Easter Traditions in Britain
Easter is almost upon us, bringing with it memories of uniquely British traditions.
Hot Cross Buns
Hot Cross Buns for instance. In appearance they look a little bit like "shiny" scones, but they are stodgier and spicy and have a cross down the middle. They are best eaten toasted with lashings of butter. Their origins go back to the 12th century, when they were baked in honor of Good Friday by an Anglican monk.
Throwing buns in the net
A more recent tradition involving Hot Cross Buns, takes place at The Widow’s Son pub in London, where on Good Friday the landlord suspends a net above the bar and invites sailors to throw into it a hot cross bun. The tradition dates back to the 19th century when a widow, who lived in the house, before it became a pub, hung a bun up outside the window to welcome her sailor son back from sea.
The Widow’s Son pub in London
Sadly, he perished before his ship could dock, but from then on every Easter the sailor’s mother continued to hang a bun up in his memory. Thus began the tradition known as The Widow’s Bun.
Eggs (chocolate and hard-boiled) are also traditionally eaten on Easter Sunday morning. In the North East of England though, hard boiled eggs are used competitively. Egg jarping is a game similar to that of "conkers", only instead of horse chestnuts being bashed together, competitors hold up their hard-boiled eggs with the pointy bit at the top and vie for supremacy by knocking the eggs together. The one that sustains the beating with the least number of cracks goes on to compete against the next opponent and so on and so forth. The World Jarping Championship has been held in the town of Peterlee for over 30 years and I hear that participants have a smashing time!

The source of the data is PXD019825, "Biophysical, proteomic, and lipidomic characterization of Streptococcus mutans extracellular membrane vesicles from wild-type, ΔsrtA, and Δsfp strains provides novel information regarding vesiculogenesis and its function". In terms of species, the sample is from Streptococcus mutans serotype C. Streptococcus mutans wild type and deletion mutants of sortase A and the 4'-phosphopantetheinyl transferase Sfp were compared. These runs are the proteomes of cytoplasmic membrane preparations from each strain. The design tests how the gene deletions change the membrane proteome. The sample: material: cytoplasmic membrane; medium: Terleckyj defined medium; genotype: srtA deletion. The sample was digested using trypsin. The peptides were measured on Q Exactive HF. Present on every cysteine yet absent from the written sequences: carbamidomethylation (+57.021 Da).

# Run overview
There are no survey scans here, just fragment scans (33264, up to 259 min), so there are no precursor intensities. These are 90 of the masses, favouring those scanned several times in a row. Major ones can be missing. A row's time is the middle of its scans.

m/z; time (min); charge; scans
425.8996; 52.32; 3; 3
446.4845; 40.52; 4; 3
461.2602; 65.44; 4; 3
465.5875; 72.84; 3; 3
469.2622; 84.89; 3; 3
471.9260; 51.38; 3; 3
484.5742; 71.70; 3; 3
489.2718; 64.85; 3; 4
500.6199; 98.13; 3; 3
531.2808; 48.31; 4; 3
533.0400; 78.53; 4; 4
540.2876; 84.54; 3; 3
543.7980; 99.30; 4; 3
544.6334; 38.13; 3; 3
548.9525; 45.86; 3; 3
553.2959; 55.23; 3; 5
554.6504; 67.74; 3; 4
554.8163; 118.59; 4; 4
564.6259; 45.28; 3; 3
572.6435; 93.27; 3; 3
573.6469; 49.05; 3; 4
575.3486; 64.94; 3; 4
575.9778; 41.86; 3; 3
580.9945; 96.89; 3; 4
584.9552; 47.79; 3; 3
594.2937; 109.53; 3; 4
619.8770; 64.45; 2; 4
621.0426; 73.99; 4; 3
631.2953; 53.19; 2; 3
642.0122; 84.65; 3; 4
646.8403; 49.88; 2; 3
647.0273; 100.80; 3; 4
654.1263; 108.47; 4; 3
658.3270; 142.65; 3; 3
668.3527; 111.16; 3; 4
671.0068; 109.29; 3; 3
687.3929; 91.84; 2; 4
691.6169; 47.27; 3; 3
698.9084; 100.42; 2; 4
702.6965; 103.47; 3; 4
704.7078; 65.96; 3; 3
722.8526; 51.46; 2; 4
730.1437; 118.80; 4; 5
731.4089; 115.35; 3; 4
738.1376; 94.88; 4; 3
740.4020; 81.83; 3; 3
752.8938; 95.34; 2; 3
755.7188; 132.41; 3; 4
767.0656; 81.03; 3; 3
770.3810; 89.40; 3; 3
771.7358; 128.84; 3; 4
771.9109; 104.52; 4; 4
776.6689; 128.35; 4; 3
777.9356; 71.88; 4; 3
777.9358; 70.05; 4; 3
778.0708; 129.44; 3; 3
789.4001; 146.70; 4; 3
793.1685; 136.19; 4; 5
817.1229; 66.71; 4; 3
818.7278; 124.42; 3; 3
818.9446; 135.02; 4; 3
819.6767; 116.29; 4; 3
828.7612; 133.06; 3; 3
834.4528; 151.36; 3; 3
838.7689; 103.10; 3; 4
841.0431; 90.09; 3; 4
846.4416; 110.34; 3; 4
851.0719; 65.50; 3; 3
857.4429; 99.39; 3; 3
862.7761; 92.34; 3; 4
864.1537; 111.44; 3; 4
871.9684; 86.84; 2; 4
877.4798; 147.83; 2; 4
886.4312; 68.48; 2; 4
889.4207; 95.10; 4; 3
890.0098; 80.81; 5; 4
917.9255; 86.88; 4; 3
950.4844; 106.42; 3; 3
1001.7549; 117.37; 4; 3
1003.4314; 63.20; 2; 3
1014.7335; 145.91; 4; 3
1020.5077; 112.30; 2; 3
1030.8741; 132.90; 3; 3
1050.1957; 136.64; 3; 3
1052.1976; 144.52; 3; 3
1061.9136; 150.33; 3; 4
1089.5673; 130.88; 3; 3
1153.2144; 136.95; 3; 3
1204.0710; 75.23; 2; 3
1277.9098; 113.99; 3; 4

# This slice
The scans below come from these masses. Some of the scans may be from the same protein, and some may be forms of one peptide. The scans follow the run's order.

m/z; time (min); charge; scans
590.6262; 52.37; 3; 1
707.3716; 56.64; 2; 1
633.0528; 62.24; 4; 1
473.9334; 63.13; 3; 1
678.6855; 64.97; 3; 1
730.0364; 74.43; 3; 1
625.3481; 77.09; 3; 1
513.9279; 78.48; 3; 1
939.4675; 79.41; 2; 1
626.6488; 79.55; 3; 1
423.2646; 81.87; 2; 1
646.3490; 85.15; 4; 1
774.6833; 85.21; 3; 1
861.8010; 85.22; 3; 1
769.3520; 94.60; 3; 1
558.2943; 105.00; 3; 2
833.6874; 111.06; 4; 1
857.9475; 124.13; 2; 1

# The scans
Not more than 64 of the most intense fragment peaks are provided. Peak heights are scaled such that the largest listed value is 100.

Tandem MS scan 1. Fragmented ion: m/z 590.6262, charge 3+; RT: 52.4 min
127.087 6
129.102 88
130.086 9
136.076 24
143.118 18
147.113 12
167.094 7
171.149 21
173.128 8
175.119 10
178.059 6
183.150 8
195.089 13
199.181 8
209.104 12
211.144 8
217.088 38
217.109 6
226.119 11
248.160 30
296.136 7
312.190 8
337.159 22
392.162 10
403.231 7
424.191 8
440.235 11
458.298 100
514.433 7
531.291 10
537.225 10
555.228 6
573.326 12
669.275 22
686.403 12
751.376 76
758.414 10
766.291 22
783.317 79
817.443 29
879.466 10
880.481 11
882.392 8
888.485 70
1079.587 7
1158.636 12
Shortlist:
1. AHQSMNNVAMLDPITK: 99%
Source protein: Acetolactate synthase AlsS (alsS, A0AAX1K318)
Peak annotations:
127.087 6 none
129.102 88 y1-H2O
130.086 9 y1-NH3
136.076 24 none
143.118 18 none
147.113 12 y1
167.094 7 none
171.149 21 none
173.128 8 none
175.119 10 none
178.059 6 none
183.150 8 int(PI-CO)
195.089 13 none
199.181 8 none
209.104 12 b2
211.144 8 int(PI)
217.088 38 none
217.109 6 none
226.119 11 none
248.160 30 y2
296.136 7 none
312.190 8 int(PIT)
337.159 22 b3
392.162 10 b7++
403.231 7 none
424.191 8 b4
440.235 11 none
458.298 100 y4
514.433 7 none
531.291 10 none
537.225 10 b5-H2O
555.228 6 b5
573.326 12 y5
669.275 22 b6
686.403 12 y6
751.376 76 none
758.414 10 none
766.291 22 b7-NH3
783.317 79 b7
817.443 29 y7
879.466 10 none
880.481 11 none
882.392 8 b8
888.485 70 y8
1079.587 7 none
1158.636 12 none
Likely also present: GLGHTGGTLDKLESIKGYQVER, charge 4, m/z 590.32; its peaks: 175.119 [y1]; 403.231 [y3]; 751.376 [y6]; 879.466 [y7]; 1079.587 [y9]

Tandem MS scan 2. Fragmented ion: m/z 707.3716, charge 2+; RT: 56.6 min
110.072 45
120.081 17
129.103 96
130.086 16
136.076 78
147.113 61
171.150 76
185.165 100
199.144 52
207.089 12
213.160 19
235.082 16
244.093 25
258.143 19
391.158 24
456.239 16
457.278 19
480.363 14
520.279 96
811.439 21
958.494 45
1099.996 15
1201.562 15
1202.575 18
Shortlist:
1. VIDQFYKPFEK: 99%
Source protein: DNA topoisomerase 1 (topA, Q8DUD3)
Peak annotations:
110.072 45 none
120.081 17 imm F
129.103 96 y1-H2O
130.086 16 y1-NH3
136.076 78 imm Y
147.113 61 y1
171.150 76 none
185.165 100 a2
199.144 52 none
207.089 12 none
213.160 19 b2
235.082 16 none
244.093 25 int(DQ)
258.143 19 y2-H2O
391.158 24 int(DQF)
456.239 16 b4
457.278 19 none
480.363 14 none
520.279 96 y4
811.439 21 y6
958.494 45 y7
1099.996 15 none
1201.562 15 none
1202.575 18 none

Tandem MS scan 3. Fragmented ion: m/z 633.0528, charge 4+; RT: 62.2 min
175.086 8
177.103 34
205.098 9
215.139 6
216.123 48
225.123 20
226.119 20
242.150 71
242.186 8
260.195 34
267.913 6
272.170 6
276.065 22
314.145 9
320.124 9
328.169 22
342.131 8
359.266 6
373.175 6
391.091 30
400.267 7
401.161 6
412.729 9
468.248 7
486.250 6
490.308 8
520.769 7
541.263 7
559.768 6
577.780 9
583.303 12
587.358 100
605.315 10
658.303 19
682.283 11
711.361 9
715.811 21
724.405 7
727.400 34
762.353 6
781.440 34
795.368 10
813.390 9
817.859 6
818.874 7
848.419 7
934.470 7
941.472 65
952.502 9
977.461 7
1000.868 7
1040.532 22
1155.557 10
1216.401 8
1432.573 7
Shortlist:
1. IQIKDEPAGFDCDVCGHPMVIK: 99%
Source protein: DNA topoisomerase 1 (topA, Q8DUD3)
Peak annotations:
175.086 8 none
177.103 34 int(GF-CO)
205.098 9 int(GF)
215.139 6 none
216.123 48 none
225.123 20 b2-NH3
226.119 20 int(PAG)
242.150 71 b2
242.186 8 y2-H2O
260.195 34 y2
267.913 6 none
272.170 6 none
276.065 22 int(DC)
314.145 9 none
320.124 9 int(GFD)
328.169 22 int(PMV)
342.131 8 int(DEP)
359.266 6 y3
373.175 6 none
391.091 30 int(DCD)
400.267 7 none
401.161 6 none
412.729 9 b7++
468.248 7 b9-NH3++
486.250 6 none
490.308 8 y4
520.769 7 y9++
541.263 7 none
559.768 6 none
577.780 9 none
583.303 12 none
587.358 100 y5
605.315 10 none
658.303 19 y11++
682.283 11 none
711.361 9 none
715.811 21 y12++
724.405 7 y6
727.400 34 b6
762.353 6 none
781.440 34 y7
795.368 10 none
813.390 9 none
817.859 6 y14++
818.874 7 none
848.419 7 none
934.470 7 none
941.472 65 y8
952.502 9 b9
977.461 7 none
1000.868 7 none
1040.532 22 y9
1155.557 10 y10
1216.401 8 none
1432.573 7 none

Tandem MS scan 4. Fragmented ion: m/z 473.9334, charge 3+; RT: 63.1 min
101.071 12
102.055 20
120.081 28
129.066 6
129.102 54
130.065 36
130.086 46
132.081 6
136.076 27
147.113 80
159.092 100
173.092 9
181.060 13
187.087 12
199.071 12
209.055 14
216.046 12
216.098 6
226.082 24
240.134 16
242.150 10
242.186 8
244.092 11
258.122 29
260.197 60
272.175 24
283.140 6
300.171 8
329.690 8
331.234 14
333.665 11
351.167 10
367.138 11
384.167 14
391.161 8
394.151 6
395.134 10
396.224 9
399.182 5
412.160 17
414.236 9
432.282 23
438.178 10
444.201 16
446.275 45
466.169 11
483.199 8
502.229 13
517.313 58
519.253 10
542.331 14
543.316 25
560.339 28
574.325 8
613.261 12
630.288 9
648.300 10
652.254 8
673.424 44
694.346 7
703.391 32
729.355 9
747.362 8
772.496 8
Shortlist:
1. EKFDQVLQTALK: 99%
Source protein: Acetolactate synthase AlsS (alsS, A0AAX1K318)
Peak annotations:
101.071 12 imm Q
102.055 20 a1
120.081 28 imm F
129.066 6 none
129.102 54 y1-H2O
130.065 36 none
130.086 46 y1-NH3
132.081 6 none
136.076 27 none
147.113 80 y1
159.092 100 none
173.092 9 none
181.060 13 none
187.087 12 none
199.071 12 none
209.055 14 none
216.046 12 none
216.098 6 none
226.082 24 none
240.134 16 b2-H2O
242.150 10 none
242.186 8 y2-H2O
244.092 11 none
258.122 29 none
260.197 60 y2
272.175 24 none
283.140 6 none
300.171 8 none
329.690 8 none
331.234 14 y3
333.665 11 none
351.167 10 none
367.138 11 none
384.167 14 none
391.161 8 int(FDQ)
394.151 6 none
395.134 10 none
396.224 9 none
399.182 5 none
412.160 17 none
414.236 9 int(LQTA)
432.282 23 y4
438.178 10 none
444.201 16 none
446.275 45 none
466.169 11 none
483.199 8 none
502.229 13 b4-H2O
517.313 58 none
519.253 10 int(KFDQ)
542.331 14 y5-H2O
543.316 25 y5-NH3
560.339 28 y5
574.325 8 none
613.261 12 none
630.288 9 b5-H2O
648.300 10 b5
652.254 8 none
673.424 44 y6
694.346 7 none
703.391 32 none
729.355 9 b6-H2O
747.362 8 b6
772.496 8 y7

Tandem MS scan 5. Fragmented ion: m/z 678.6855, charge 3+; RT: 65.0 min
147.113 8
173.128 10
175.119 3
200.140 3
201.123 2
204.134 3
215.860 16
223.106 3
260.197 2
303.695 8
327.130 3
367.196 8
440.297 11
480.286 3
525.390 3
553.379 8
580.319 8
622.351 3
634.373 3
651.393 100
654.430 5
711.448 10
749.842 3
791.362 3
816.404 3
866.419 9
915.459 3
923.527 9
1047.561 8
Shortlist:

Another competitive Easter tradition is Bottle Kicking, which has been taking place every Easter Monday for the last 200 years in the village of Hallaton in Leicestershire. It is said to have gotten its start when two lady residents were saved from a charging bull when it became distracted by a hare. So grateful were they, that every Easter they bequeathed to the village a veritable feast, consisting of hare pie, 12 loaves of bread and two barrels of beer.
One year, the celebration was gatecrashed by thugs from the neighboring village of Medbourne who fought the Hallaton villagers for the barrels of beer. Instead of filing a civil complaint, the villagers reveled in the scrummage and turned it into an annual event, adding a procession, a pie blessing by the local Vicar, a third empty barrel painted red and white and a whole lot more tussling.
Once the barrels, or "bottles" as they are known have been carried up Hare Pie Hill competitors from the two villages face each other and see who can be the first to get their barrels across two streams which lay a mile apart. Obstacles include ditches, hedges, barbed wire and members of the opposing team. Broken bones are not uncommon. But eye gouging is reportedly forbidden. Then they repeat with the "dummy" barrel. The winners get to keep the third barrel – providing they have the strength to get it open!